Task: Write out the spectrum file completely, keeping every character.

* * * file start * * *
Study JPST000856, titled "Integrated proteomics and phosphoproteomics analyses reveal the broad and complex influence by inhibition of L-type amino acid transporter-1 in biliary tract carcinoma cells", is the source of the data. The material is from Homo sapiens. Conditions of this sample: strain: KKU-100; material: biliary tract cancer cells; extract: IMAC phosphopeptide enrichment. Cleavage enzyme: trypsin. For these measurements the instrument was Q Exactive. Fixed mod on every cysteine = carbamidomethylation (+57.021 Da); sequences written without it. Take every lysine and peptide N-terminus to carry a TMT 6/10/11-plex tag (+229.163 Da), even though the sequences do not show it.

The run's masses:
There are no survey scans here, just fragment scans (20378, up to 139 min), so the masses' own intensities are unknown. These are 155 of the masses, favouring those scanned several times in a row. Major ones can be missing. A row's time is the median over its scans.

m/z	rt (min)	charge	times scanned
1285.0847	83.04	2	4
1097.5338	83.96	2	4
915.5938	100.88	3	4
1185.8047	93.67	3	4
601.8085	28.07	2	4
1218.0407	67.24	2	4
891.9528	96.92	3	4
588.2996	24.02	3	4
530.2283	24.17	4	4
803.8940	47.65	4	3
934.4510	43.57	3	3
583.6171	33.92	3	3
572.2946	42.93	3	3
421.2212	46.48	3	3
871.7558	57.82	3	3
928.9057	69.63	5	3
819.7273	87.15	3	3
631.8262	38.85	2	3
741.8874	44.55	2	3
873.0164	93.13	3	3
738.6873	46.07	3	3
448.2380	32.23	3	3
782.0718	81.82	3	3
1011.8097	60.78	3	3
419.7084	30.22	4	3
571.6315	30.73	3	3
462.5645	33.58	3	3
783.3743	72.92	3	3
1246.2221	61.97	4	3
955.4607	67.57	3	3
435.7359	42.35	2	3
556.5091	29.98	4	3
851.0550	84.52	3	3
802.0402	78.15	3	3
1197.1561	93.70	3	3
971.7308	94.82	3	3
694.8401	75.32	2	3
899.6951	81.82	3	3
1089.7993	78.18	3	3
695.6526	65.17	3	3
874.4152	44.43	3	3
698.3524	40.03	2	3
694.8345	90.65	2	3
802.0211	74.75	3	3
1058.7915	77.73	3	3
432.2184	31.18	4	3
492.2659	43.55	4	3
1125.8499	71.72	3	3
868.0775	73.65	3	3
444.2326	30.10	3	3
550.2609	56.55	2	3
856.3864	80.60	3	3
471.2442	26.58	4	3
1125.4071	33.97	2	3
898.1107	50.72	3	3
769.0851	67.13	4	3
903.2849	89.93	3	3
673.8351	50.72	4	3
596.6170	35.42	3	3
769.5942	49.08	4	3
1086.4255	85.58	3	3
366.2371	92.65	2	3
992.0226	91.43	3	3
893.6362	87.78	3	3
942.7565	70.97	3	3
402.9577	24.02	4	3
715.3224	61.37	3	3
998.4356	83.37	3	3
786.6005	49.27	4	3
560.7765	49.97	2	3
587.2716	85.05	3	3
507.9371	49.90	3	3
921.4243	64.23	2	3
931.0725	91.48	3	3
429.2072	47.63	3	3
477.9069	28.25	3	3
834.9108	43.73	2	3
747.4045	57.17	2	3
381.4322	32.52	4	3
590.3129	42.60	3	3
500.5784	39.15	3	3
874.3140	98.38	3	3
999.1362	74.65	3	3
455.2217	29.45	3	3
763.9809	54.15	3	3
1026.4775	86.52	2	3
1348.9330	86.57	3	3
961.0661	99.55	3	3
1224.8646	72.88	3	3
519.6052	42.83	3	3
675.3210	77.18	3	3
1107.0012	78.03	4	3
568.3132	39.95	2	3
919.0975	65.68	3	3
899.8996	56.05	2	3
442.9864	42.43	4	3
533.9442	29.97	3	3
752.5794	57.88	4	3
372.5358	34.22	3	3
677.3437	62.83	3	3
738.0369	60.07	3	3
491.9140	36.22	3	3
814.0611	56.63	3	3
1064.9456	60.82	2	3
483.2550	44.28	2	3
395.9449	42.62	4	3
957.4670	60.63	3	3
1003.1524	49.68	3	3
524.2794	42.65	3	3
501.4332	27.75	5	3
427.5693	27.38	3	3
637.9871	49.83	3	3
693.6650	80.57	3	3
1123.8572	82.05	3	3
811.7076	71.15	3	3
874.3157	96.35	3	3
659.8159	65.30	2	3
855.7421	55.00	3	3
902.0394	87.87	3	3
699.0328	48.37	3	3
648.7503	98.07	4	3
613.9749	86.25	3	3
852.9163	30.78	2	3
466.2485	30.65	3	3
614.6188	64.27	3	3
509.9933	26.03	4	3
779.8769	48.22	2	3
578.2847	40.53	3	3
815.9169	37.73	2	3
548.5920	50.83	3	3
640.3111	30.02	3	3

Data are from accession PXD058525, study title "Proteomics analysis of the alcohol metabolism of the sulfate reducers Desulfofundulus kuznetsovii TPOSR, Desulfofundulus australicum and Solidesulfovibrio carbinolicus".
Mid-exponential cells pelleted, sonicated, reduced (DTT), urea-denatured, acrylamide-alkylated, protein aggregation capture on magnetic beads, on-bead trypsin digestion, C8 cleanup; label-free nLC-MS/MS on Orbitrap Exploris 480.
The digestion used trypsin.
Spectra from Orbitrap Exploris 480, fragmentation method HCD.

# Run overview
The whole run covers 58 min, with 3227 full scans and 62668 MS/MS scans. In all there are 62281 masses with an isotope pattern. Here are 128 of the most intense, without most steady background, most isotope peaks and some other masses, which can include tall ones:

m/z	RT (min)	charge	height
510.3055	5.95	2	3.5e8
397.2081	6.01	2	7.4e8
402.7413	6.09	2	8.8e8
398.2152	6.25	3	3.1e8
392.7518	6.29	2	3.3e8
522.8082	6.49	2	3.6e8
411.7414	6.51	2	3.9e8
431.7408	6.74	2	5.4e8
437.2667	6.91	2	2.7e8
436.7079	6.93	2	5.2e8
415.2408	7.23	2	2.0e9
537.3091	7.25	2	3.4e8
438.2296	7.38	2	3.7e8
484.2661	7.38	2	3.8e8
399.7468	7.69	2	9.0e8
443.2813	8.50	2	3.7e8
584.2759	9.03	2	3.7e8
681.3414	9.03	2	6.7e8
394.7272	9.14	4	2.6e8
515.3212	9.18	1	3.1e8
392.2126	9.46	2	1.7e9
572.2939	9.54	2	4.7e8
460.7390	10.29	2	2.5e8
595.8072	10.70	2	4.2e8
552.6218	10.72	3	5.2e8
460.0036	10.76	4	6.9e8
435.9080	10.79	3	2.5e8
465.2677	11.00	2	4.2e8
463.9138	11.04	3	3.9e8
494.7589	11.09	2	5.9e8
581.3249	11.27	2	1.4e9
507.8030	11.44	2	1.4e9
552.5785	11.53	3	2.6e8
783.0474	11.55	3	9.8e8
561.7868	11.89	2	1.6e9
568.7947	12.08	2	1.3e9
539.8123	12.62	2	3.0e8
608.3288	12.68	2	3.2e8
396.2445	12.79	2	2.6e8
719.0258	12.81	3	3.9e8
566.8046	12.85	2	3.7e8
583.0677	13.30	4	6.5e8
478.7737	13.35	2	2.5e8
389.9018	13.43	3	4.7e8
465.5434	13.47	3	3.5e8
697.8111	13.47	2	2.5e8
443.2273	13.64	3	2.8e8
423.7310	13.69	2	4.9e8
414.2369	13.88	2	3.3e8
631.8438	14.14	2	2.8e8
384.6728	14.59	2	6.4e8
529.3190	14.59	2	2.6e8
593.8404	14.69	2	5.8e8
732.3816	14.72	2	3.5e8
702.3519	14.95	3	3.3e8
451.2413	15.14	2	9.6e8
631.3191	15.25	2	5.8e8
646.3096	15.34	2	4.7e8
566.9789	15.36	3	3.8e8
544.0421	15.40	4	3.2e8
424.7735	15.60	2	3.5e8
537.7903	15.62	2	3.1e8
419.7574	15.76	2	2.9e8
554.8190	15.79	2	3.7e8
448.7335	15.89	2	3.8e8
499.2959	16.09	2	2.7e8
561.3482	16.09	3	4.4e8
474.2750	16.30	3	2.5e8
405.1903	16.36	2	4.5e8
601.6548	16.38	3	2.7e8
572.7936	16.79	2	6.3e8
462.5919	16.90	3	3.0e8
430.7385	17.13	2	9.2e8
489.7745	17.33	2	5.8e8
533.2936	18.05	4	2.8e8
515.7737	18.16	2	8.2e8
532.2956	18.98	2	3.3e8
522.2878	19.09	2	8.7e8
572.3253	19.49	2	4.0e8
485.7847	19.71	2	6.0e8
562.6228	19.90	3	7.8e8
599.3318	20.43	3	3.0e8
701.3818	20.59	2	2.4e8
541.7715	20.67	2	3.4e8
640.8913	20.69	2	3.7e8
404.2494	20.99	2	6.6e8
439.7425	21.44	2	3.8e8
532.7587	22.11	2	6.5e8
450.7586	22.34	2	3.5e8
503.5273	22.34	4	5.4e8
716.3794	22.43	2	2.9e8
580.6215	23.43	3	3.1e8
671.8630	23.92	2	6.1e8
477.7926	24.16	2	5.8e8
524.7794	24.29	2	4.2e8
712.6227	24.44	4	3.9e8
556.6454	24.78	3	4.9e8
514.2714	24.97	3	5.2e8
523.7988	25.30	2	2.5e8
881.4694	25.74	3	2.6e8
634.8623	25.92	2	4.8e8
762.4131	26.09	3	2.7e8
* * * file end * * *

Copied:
Study JPST000856, titled "Integrated proteomics and phosphoproteomics analyses reveal the broad and complex influence by inhibition of L-type amino acid transporter-1 in biliary tract carcinoma cells", is the source of the data. The material is from Homo sapiens. Conditions of this sample: strain: KKU-100; material: biliary tract cancer cells; extract: IMAC phosphopeptide enrichment. Cleavage enzyme: trypsin. For these measurements the instrument was Q Exactive. Fixed mod on every cysteine = carbamidomethylation (+57.021 Da); sequences written without it. Take every lysine and peptide N-terminus to carry a TMT 6/10/11-plex tag (+229.163 Da), even though the sequences do not show it.

The run's masses:
There are no survey scans here, just fragment scans (20378, up to 139 min), so the masses' own intensities are unknown. These are 155 of the masses, favouring those scanned several times in a row. Major ones can be missing. A row's time is the median over its scans.

m/z	rt (min)	charge	times scanned
1285.0847	83.04	2	4
1097.5338	83.96	2	4
915.5938	100.88	3	4
1185.8047	93.67	3	4
601.8085	28.07	2	4
1218.0407	67.24	2	4
891.9528	96.92	3	4
588.2996	24.02	3	4
530.2283	24.17	4	4
803.8940	47.65	4	3
934.4510	43.57	3	3
583.6171	33.92	3	3
572.2946	42.93	3	3
421.2212	46.48	3	3
871.7558	57.82	3	3
928.9057	69.63	5	3
819.7273	87.15	3	3
631.8262	38.85	2	3
741.8874	44.55	2	3
873.0164	93.13	3	3
738.6873	46.07	3	3
448.2380	32.23	3	3
782.0718	81.82	3	3
1011.8097	60.78	3	3
419.7084	30.22	4	3
571.6315	30.73	3	3
462.5645	33.58	3	3
783.3743	72.92	3	3
1246.2221	61.97	4	3
955.4607	67.57	3	3
435.7359	42.35	2	3
556.5091	29.98	4	3
851.0550	84.52	3	3
802.0402	78.15	3	3
1197.1561	93.70	3	3
971.7308	94.82	3	3
694.8401	75.32	2	3
899.6951	81.82	3	3
1089.7993	78.18	3	3
695.6526	65.17	3	3
874.4152	44.43	3	3
698.3524	40.03	2	3
694.8345	90.65	2	3
802.0211	74.75	3	3
1058.7915	77.73	3	3
432.2184	31.18	4	3
492.2659	43.55	4	3
1125.8499	71.72	3	3
868.0775	73.65	3	3
444.2326	30.10	3	3
550.2609	56.55	2	3
856.3864	80.60	3	3
471.2442	26.58	4	3
1125.4071	33.97	2	3
898.1107	50.72	3	3
769.0851	67.13	4	3
903.2849	89.93	3	3
673.8351	50.72	4	3
596.6170	35.42	3	3
769.5942	49.08	4	3
1086.4255	85.58	3	3
366.2371	92.65	2	3
992.0226	91.43	3	3
893.6362	87.78	3	3
942.7565	70.97	3	3
402.9577	24.02	4	3
715.3224	61.37	3	3
998.4356	83.37	3	3
786.6005	49.27	4	3
560.7765	49.97	2	3
587.2716	85.05	3	3
507.9371	49.90	3	3
921.4243	64.23	2	3
931.0725	91.48	3	3
429.2072	47.63	3	3
477.9069	28.25	3	3
834.9108	43.73	2	3
747.4045	57.17	2	3
381.4322	32.52	4	3
590.3129	42.60	3	3
500.5784	39.15	3	3
874.3140	98.38	3	3
999.1362	74.65	3	3
455.2217	29.45	3	3
763.9809	54.15	3	3
1026.4775	86.52	2	3
1348.9330	86.57	3	3
961.0661	99.55	3	3
1224.8646	72.88	3	3
519.6052	42.83	3	3
675.3210	77.18	3	3
1107.0012	78.03	4	3
568.3132	39.95	2	3
919.0975	65.68	3	3
899.8996	56.05	2	3
442.9864	42.43	4	3
533.9442	29.97	3	3
752.5794	57.88	4	3
372.5358	34.22	3	3
677.3437	62.83	3	3
738.0369	60.07	3	3
491.9140	36.22	3	3
814.0611	56.63	3	3
1064.9456	60.82	2	3
483.2550	44.28	2	3
395.9449	42.62	4	3
957.4670	60.63	3	3
1003.1524	49.68	3	3
524.2794	42.65	3	3
501.4332	27.75	5	3
427.5693	27.38	3	3
637.9871	49.83	3	3
693.6650	80.57	3	3
1123.8572	82.05	3	3
811.7076	71.15	3	3
874.3157	96.35	3	3
659.8159	65.30	2	3
855.7421	55.00	3	3
902.0394	87.87	3	3
699.0328	48.37	3	3
648.7503	98.07	4	3
613.9749	86.25	3	3
852.9163	30.78	2	3
466.2485	30.65	3	3
614.6188	64.27	3	3
509.9933	26.03	4	3
779.8769	48.22	2	3
578.2847	40.53	3	3
815.9169	37.73	2	3
548.5920	50.83	3	3
640.3111	30.02	3	3

Data are from accession PXD058525, study title "Proteomics analysis of the alcohol metabolism of the sulfate reducers Desulfofundulus kuznetsovii TPOSR, Desulfofundulus australicum and Solidesulfovibrio carbinolicus".
Mid-exponential cells pelleted, sonicated, reduced (DTT), urea-denatured, acrylamide-alkylated, protein aggregation capture on magnetic beads, on-bead trypsin digestion, C8 cleanup; label-free nLC-MS/MS on Orbitrap Exploris 480.
The digestion used trypsin.
Spectra from Orbitrap Exploris 480, fragmentation method HCD.

# Run overview
The whole run covers 58 min, with 3227 full scans and 62668 MS/MS scans. In all there are 62281 masses with an isotope pattern. Here are 128 of the most intense, without most steady background, most isotope peaks and some other masses, which can include tall ones:

m/z	RT (min)	charge	height
510.3055	5.95	2	3.5e8
397.2081	6.01	2	7.4e8
402.7413	6.09	2	8.8e8
398.2152	6.25	3	3.1e8
392.7518	6.29	2	3.3e8
522.8082	6.49	2	3.6e8
411.7414	6.51	2	3.9e8
431.7408	6.74	2	5.4e8
437.2667	6.91	2	2.7e8
436.7079	6.93	2	5.2e8
415.2408	7.23	2	2.0e9
537.3091	7.25	2	3.4e8
438.2296	7.38	2	3.7e8
484.2661	7.38	2	3.8e8
399.7468	7.69	2	9.0e8
443.2813	8.50	2	3.7e8
584.2759	9.03	2	3.7e8
681.3414	9.03	2	6.7e8
394.7272	9.14	4	2.6e8
515.3212	9.18	1	3.1e8
392.2126	9.46	2	1.7e9
572.2939	9.54	2	4.7e8
460.7390	10.29	2	2.5e8
595.8072	10.70	2	4.2e8
552.6218	10.72	3	5.2e8
460.0036	10.76	4	6.9e8
435.9080	10.79	3	2.5e8
465.2677	11.00	2	4.2e8
463.9138	11.04	3	3.9e8
494.7589	11.09	2	5.9e8
581.3249	11.27	2	1.4e9
507.8030	11.44	2	1.4e9
552.5785	11.53	3	2.6e8
783.0474	11.55	3	9.8e8
561.7868	11.89	2	1.6e9
568.7947	12.08	2	1.3e9
539.8123	12.62	2	3.0e8
608.3288	12.68	2	3.2e8
396.2445	12.79	2	2.6e8
719.0258	12.81	3	3.9e8
566.8046	12.85	2	3.7e8
583.0677	13.30	4	6.5e8
478.7737	13.35	2	2.5e8
389.9018	13.43	3	4.7e8
465.5434	13.47	3	3.5e8
697.8111	13.47	2	2.5e8
443.2273	13.64	3	2.8e8
423.7310	13.69	2	4.9e8
414.2369	13.88	2	3.3e8
631.8438	14.14	2	2.8e8
384.6728	14.59	2	6.4e8
529.3190	14.59	2	2.6e8
593.8404	14.69	2	5.8e8
732.3816	14.72	2	3.5e8
702.3519	14.95	3	3.3e8
451.2413	15.14	2	9.6e8
631.3191	15.25	2	5.8e8
646.3096	15.34	2	4.7e8
566.9789	15.36	3	3.8e8
544.0421	15.40	4	3.2e8
424.7735	15.60	2	3.5e8
537.7903	15.62	2	3.1e8
419.7574	15.76	2	2.9e8
554.8190	15.79	2	3.7e8
448.7335	15.89	2	3.8e8
499.2959	16.09	2	2.7e8
561.3482	16.09	3	4.4e8
474.2750	16.30	3	2.5e8
405.1903	16.36	2	4.5e8
601.6548	16.38	3	2.7e8
572.7936	16.79	2	6.3e8
462.5919	16.90	3	3.0e8
430.7385	17.13	2	9.2e8
489.7745	17.33	2	5.8e8
533.2936	18.05	4	2.8e8
515.7737	18.16	2	8.2e8
532.2956	18.98	2	3.3e8
522.2878	19.09	2	8.7e8
572.3253	19.49	2	4.0e8
485.7847	19.71	2	6.0e8
562.6228	19.90	3	7.8e8
599.3318	20.43	3	3.0e8
701.3818	20.59	2	2.4e8
541.7715	20.67	2	3.4e8
640.8913	20.69	2	3.7e8
404.2494	20.99	2	6.6e8
439.7425	21.44	2	3.8e8
532.7587	22.11	2	6.5e8
450.7586	22.34	2	3.5e8
503.5273	22.34	4	5.4e8
716.3794	22.43	2	2.9e8
580.6215	23.43	3	3.1e8
671.8630	23.92	2	6.1e8
477.7926	24.16	2	5.8e8
524.7794	24.29	2	4.2e8
712.6227	24.44	4	3.9e8
556.6454	24.78	3	4.9e8
514.2714	24.97	3	5.2e8
523.7988	25.30	2	2.5e8
881.4694	25.74	3	2.6e8
634.8623	25.92	2	4.8e8
762.4131	26.09	3	2.7e8